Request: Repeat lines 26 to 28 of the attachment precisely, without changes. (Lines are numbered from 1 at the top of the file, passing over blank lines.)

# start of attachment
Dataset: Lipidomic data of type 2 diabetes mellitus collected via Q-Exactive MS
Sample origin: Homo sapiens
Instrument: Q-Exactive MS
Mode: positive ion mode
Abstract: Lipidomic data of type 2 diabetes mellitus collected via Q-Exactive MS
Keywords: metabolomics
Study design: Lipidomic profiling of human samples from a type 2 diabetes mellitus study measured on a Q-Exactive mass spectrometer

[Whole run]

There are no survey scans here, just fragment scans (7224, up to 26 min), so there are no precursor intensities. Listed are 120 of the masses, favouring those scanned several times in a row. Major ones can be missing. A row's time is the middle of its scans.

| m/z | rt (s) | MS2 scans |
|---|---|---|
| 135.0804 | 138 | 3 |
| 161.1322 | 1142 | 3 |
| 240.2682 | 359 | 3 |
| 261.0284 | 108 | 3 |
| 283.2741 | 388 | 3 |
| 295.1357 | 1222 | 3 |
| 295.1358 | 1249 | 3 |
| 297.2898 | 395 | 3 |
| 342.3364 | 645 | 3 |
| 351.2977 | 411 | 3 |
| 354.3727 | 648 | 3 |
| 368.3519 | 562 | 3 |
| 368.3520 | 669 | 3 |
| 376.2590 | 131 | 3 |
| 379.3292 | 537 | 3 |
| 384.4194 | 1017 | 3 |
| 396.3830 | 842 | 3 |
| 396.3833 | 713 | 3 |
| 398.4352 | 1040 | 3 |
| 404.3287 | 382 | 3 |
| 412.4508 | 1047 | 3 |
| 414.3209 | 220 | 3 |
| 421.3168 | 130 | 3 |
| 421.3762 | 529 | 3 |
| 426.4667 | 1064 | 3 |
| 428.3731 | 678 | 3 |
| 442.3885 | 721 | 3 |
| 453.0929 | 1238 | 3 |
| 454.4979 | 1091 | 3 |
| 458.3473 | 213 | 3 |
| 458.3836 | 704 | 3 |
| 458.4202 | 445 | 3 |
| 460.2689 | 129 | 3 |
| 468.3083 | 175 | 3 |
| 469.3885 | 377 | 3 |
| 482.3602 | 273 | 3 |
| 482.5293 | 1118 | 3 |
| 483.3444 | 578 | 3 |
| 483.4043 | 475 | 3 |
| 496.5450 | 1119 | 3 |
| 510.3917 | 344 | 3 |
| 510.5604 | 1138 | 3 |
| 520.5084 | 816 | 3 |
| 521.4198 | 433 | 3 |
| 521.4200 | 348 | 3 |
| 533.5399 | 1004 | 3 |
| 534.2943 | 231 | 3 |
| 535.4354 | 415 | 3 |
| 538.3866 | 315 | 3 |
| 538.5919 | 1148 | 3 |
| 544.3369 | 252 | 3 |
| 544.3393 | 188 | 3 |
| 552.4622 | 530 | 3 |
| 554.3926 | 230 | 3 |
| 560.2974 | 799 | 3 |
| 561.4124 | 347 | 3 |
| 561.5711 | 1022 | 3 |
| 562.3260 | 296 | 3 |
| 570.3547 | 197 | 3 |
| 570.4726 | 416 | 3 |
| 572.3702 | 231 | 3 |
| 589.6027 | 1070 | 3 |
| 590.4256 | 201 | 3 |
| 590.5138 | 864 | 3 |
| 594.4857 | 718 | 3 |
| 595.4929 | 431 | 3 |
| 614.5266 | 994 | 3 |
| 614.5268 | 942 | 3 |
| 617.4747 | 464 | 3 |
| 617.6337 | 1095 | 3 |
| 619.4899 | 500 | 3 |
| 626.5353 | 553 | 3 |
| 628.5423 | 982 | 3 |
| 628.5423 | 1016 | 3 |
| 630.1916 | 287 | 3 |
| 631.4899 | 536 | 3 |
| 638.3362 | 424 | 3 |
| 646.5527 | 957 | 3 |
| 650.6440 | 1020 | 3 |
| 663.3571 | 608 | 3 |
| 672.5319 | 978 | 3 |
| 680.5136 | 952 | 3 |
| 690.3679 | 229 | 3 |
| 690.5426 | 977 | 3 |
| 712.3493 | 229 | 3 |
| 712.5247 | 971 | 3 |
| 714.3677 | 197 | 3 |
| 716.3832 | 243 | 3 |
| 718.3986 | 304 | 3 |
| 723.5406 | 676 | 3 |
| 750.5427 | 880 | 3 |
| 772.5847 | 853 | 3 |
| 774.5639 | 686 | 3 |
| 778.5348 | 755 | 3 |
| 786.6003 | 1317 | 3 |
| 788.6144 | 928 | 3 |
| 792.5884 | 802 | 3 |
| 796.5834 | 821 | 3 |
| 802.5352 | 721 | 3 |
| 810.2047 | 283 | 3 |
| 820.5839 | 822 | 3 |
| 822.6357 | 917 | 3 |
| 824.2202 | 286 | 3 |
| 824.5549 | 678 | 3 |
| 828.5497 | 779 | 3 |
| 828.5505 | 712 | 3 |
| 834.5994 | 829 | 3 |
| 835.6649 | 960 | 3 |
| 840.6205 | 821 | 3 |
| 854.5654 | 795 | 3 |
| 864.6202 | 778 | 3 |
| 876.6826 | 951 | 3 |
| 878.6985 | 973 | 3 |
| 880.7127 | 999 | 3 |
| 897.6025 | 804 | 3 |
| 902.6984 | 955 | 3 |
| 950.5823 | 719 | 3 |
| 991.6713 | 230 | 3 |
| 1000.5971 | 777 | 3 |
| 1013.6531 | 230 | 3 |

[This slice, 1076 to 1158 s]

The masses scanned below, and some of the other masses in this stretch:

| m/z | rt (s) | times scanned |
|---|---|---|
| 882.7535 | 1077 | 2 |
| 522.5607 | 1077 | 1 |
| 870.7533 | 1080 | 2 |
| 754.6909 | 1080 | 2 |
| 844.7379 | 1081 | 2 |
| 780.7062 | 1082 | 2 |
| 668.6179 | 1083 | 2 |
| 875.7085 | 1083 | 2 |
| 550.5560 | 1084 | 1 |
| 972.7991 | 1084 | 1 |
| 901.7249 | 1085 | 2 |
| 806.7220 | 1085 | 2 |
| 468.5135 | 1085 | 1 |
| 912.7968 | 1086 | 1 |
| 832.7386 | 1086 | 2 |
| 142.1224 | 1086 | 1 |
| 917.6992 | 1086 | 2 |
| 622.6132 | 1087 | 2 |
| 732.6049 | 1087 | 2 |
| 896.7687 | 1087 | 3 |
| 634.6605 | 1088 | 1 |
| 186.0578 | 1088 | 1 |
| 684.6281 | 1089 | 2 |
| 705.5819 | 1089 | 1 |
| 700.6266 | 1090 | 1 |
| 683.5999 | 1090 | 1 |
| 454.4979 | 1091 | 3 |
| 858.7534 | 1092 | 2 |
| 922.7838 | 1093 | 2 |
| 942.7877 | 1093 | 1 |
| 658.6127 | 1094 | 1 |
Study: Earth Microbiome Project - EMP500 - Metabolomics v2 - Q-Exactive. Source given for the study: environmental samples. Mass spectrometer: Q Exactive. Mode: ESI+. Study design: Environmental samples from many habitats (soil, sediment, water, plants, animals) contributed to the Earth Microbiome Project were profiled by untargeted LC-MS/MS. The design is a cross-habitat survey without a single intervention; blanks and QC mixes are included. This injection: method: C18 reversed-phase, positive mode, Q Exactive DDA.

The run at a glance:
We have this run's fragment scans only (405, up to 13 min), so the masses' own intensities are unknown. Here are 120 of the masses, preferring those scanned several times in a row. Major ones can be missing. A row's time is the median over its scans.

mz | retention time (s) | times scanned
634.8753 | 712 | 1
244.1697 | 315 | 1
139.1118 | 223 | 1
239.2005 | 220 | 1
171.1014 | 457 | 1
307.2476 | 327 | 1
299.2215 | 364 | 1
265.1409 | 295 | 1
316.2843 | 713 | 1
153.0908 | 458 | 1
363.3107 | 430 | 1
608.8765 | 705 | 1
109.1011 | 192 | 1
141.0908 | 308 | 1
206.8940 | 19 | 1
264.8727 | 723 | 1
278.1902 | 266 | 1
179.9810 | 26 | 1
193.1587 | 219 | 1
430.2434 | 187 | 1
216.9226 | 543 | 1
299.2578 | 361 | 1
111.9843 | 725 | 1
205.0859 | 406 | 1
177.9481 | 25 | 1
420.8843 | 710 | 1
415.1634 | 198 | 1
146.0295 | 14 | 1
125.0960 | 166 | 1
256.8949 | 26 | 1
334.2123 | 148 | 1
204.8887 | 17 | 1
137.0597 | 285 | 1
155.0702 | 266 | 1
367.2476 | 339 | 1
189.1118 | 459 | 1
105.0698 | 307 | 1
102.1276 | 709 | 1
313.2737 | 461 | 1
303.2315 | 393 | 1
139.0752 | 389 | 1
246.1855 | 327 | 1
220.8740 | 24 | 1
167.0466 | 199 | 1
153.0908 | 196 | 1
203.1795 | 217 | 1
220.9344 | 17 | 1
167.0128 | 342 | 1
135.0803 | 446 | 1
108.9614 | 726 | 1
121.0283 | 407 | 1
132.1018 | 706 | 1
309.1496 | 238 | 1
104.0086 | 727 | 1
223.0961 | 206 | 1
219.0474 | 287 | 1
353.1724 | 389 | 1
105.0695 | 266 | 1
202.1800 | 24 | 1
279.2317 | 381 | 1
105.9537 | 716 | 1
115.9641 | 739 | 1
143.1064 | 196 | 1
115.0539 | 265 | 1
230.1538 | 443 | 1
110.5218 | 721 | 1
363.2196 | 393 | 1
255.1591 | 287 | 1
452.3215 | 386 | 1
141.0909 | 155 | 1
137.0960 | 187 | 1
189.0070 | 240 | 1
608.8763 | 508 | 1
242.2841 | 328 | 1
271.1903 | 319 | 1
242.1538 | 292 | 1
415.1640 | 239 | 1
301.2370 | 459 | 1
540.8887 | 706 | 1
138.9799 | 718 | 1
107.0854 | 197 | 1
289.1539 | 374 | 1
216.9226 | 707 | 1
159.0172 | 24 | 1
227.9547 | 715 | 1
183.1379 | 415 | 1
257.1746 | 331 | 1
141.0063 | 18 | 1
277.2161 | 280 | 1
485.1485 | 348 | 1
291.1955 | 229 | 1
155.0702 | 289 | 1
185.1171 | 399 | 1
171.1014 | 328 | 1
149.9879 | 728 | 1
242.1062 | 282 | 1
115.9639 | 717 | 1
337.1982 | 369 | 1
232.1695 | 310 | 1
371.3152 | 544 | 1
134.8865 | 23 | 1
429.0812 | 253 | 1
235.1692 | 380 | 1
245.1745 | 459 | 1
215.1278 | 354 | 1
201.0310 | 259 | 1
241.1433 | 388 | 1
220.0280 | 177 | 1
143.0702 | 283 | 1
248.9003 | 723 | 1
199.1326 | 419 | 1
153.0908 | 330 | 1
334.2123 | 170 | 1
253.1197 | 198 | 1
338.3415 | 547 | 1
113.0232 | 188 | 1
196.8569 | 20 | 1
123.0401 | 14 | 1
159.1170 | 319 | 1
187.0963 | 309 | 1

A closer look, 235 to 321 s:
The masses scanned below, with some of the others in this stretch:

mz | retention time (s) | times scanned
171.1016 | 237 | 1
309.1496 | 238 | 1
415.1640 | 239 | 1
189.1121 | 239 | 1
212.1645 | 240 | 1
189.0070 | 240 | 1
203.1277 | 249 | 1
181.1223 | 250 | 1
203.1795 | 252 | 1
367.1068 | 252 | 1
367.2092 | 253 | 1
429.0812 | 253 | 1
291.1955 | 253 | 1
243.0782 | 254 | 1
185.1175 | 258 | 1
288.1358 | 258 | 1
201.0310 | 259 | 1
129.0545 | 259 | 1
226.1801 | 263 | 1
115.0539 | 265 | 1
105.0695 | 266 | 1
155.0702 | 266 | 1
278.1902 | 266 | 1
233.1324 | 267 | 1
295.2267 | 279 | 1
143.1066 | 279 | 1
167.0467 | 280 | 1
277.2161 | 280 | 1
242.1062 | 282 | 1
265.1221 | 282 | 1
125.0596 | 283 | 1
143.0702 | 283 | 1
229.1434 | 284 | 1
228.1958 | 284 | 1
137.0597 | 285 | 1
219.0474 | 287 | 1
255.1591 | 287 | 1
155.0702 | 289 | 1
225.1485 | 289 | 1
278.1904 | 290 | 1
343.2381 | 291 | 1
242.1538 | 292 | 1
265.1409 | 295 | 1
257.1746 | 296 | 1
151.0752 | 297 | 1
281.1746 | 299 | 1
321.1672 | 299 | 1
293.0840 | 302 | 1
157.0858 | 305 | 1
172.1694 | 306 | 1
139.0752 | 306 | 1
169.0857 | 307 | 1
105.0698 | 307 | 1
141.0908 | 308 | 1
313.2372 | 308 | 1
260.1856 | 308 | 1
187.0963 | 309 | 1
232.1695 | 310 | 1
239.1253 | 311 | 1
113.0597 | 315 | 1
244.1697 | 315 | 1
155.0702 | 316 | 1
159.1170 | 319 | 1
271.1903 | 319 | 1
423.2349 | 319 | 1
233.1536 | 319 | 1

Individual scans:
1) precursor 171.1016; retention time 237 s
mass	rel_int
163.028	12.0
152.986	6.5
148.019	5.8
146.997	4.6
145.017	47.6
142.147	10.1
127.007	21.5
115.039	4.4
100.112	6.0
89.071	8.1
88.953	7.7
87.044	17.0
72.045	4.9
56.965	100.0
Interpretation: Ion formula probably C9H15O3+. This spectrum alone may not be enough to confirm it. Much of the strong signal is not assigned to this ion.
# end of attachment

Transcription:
| 379.3292 | 537 | 3 |
| 384.4194 | 1017 | 3 |
| 396.3830 | 842 | 3 |